Articles Posted in Personal Injury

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The Supreme Court affirmed the district court’s order dismissing with prejudice Plaintiff’s complaint for failure to state a claim upon which relief could be granted. Plaintiff, which operated commercial grain warehouses and elevators and owned trading businesses through Nebraska, filed a complaint alleging that several defendants engaged in a pattern of behavior with the intent to deprive it of information, an opportunity to be heard, and due process of law. The district court concluded that Defendants were entitled to immunity under Nebraska’s Consumer Protection Act and the Noerr-Pennington doctrine and that Plaintiff’s claims of conspiracy and aiding and abetting required an underlying tort to be actionable. The Supreme Court affirmed, holding (1) Plaintiff failed to state a claim upon which relief could be granted because Defendants were entitled to immunity under the Noerr-Pennington doctrine and Plaintiff alleged only underlying statutory violations; and (2) any amendment to Plaintiff’s petition would be futile. View "Salem Grain Co. v. Consolidated Grain & Barge Co." on Justia Law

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Lori Greenwood was injured while working for J.J. Hooligans, LLC. Greenwood was informed that because of nonpayment, FirstComp Insurance Company (FirstComp) was not the workers’ compensation insurance carrier on the date of the accident. Greenwood filed a petition against J.J. Hooligan’s and FirstComp seeking workers’ compensation benefits. FirstComp filed a motion to dismiss, arguing that it was not a proper party because it had timely notified J.J. Hooligan’s that it had terminated its insurance coverage for nonpayment of its premium and therefore did not provide workers’ compensation insurance on the date of the accident. The Nebraska Workers’ Compensation Court sustained the motion to dismiss. The Supreme Court reversed, holding that FirstComp failed to present sufficient competent evidence as to whether it complied with the employer notice of cancellation requirement in Neb. Rev. Stat. 48-144.03 to warrant an order of dismissal. View "Greenwood v. J.J. Hooligan’s, LLC" on Justia Law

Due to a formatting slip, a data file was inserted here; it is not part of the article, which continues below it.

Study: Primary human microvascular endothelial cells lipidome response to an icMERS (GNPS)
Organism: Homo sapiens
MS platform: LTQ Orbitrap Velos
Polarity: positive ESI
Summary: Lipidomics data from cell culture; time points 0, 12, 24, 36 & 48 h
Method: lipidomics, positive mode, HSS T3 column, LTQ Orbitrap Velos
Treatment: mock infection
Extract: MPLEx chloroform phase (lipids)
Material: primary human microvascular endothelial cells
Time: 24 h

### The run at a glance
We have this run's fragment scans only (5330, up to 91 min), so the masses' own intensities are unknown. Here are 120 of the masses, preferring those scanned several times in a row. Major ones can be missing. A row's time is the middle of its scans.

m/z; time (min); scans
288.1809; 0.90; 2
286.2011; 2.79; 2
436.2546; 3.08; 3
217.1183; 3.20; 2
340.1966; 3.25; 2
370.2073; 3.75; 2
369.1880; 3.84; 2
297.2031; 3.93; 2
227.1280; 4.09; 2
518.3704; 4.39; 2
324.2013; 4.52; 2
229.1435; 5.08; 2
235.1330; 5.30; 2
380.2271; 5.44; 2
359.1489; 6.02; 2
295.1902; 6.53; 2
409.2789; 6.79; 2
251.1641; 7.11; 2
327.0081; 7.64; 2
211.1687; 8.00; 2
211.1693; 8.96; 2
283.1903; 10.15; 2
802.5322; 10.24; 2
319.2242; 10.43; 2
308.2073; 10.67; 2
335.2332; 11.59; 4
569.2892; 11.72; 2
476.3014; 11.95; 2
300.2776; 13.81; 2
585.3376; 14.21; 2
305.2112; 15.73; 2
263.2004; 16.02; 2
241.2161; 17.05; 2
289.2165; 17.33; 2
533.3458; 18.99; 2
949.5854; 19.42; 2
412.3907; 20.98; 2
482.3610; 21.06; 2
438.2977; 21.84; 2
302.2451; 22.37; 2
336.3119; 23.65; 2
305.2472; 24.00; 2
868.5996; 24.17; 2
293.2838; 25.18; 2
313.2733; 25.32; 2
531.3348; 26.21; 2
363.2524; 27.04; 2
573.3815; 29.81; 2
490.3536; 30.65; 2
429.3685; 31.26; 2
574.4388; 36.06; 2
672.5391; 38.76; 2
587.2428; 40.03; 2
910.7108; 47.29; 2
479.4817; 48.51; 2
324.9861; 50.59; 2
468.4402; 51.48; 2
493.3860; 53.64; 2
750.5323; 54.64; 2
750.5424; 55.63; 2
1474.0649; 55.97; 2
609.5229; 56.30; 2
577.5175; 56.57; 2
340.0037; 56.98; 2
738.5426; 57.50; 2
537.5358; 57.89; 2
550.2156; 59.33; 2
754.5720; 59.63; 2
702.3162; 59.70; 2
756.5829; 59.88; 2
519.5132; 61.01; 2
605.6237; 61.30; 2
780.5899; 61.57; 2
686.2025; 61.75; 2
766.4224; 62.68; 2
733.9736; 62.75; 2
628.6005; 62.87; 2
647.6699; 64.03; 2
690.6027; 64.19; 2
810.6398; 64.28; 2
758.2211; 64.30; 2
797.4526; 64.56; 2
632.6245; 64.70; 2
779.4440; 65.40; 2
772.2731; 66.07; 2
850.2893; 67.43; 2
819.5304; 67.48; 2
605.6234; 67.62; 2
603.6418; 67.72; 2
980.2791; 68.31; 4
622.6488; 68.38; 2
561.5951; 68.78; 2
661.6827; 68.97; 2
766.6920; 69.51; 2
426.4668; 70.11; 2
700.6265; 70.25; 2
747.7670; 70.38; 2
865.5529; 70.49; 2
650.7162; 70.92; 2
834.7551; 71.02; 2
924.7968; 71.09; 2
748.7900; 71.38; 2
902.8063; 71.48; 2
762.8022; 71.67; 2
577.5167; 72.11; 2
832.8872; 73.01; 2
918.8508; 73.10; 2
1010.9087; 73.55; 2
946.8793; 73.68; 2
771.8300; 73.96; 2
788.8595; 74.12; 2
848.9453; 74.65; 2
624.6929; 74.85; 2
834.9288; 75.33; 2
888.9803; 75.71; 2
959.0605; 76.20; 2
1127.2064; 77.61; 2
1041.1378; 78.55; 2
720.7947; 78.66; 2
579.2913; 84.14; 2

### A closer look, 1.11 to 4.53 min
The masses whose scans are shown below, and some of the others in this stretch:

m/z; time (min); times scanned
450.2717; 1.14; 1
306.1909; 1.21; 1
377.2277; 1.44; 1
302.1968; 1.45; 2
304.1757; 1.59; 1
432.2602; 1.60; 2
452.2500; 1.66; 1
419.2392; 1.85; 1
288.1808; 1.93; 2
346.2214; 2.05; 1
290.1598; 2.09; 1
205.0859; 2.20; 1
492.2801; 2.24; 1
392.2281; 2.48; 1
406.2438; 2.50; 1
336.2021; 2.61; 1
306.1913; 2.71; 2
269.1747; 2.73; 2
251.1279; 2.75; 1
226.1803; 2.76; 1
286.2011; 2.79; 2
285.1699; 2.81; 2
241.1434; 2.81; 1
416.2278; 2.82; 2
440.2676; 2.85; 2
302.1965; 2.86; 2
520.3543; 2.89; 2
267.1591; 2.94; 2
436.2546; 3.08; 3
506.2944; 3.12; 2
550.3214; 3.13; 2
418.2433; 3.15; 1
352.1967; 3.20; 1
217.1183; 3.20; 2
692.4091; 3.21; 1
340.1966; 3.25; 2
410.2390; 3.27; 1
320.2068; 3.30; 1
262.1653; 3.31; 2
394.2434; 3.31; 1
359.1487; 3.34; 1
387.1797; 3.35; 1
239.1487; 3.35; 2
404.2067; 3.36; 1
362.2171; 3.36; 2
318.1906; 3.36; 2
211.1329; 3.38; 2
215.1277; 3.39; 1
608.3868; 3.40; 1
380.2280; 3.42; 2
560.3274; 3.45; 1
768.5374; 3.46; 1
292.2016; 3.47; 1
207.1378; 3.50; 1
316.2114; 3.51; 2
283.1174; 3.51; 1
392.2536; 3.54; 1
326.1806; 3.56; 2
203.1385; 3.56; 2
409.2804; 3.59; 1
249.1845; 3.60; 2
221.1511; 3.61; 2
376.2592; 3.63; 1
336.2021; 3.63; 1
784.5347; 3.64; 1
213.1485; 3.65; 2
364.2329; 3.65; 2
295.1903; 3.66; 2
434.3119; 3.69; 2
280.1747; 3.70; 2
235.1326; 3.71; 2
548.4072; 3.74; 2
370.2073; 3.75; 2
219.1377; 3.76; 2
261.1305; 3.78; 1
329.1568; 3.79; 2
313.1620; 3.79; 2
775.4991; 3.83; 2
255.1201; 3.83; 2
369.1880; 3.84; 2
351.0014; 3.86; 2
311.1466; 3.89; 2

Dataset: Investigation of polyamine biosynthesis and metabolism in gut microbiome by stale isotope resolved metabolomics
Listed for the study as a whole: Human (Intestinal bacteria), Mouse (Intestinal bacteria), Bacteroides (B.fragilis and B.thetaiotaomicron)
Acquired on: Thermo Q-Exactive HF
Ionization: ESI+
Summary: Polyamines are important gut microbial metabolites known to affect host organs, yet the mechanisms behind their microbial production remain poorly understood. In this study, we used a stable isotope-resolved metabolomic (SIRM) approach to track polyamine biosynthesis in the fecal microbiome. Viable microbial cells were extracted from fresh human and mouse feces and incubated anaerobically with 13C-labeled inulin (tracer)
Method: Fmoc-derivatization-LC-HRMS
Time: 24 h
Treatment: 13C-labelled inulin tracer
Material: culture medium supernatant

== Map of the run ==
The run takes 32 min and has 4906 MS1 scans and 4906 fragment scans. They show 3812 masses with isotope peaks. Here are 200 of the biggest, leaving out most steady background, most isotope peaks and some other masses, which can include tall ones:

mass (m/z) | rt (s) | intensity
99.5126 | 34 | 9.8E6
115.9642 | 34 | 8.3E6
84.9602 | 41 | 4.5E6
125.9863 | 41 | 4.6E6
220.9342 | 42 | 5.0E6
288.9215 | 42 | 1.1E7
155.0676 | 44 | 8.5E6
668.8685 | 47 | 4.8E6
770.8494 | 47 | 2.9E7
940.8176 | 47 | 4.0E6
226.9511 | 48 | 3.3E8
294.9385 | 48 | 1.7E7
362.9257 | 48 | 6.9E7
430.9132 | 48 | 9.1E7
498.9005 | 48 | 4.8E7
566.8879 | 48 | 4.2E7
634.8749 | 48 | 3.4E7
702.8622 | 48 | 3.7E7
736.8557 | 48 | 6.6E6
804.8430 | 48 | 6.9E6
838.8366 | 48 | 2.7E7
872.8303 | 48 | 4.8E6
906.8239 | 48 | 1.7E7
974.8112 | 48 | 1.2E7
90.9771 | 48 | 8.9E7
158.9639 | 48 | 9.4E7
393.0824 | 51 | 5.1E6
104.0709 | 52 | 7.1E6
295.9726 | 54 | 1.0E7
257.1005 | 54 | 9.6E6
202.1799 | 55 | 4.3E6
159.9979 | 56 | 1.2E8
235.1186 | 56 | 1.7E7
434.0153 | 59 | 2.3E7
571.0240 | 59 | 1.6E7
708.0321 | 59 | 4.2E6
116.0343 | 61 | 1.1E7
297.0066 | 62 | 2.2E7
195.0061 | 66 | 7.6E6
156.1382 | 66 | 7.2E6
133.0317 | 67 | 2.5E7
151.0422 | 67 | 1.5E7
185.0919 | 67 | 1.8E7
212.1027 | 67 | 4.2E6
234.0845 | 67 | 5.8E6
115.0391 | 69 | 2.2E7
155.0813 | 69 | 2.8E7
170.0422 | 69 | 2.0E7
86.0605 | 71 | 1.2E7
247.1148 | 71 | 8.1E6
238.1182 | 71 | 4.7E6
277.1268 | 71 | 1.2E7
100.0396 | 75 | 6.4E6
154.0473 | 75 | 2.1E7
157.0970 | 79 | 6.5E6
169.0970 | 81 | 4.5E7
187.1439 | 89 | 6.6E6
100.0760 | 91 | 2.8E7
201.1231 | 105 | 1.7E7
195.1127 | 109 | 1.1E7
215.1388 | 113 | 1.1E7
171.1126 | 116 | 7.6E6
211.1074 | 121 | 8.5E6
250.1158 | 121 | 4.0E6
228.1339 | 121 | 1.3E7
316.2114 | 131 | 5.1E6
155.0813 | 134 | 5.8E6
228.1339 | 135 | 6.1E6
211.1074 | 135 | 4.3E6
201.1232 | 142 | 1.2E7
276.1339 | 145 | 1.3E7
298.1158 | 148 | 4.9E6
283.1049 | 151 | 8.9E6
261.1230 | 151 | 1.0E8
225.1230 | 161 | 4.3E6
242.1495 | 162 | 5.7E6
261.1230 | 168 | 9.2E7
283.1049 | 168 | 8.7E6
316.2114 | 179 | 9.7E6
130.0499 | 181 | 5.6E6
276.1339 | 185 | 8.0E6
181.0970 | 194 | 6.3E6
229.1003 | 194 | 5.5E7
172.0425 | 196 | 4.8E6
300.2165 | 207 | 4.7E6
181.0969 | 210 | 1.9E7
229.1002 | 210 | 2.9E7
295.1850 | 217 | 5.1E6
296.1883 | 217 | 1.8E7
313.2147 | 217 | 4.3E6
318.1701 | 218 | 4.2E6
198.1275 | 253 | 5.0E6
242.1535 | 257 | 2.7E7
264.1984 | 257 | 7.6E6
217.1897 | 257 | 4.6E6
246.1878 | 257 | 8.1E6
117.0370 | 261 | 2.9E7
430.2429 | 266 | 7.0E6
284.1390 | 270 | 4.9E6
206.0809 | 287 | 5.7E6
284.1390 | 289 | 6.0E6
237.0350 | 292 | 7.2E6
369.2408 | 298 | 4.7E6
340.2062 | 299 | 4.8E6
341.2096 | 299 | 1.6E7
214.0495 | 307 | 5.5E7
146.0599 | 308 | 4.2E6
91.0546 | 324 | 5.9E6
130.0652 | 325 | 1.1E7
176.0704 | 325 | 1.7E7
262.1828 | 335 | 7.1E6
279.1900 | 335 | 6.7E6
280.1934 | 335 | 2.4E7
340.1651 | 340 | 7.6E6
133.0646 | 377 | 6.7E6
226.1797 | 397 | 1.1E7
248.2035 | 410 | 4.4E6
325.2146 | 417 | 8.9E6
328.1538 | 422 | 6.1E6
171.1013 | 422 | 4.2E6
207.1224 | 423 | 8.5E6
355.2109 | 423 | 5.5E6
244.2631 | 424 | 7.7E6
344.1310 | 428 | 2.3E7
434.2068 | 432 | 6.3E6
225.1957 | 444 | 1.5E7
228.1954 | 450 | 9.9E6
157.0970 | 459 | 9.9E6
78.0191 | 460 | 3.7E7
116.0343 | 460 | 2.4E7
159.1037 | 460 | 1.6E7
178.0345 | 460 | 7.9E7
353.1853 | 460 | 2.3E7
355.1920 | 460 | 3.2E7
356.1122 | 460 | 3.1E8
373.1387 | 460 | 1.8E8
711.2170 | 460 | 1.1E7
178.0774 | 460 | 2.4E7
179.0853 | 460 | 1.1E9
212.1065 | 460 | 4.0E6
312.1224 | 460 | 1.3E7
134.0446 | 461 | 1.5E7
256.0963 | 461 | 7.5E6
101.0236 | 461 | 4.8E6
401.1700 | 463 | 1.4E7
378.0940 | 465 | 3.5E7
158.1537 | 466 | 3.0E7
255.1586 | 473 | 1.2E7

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Lori Greenwood was injured while working for J.J. Hooligans, LLC. Greenwood was informed that because of nonpayment, FirstComp Insurance Company (FirstComp) was not the workers’ compensation insurance carrier on the date of the accident. Greenwood filed a petition against J.J. Hooligan’s and FirstComp seeking workers’ compensation benefits. FirstComp filed a motion to dismiss, arguing that it was not a proper party because it had timely notified J.J. Hooligan’s that it had terminated its insurance coverage for nonpayment of its premium and therefore did not provide workers’ compensation insurance on the date of the accident. The Nebraska Workers’ Compensation Court sustained the motion to dismiss. The Supreme Court reversed, holding that FirstComp failed to present sufficient competent evidence as to whether it complied with the employer notice of cancellation requirement in Neb. Rev. Stat. 48-144.03 to warrant an order of dismissal. View "Greenwood v. J.J. Hooligan’s, LLC" on Justia Law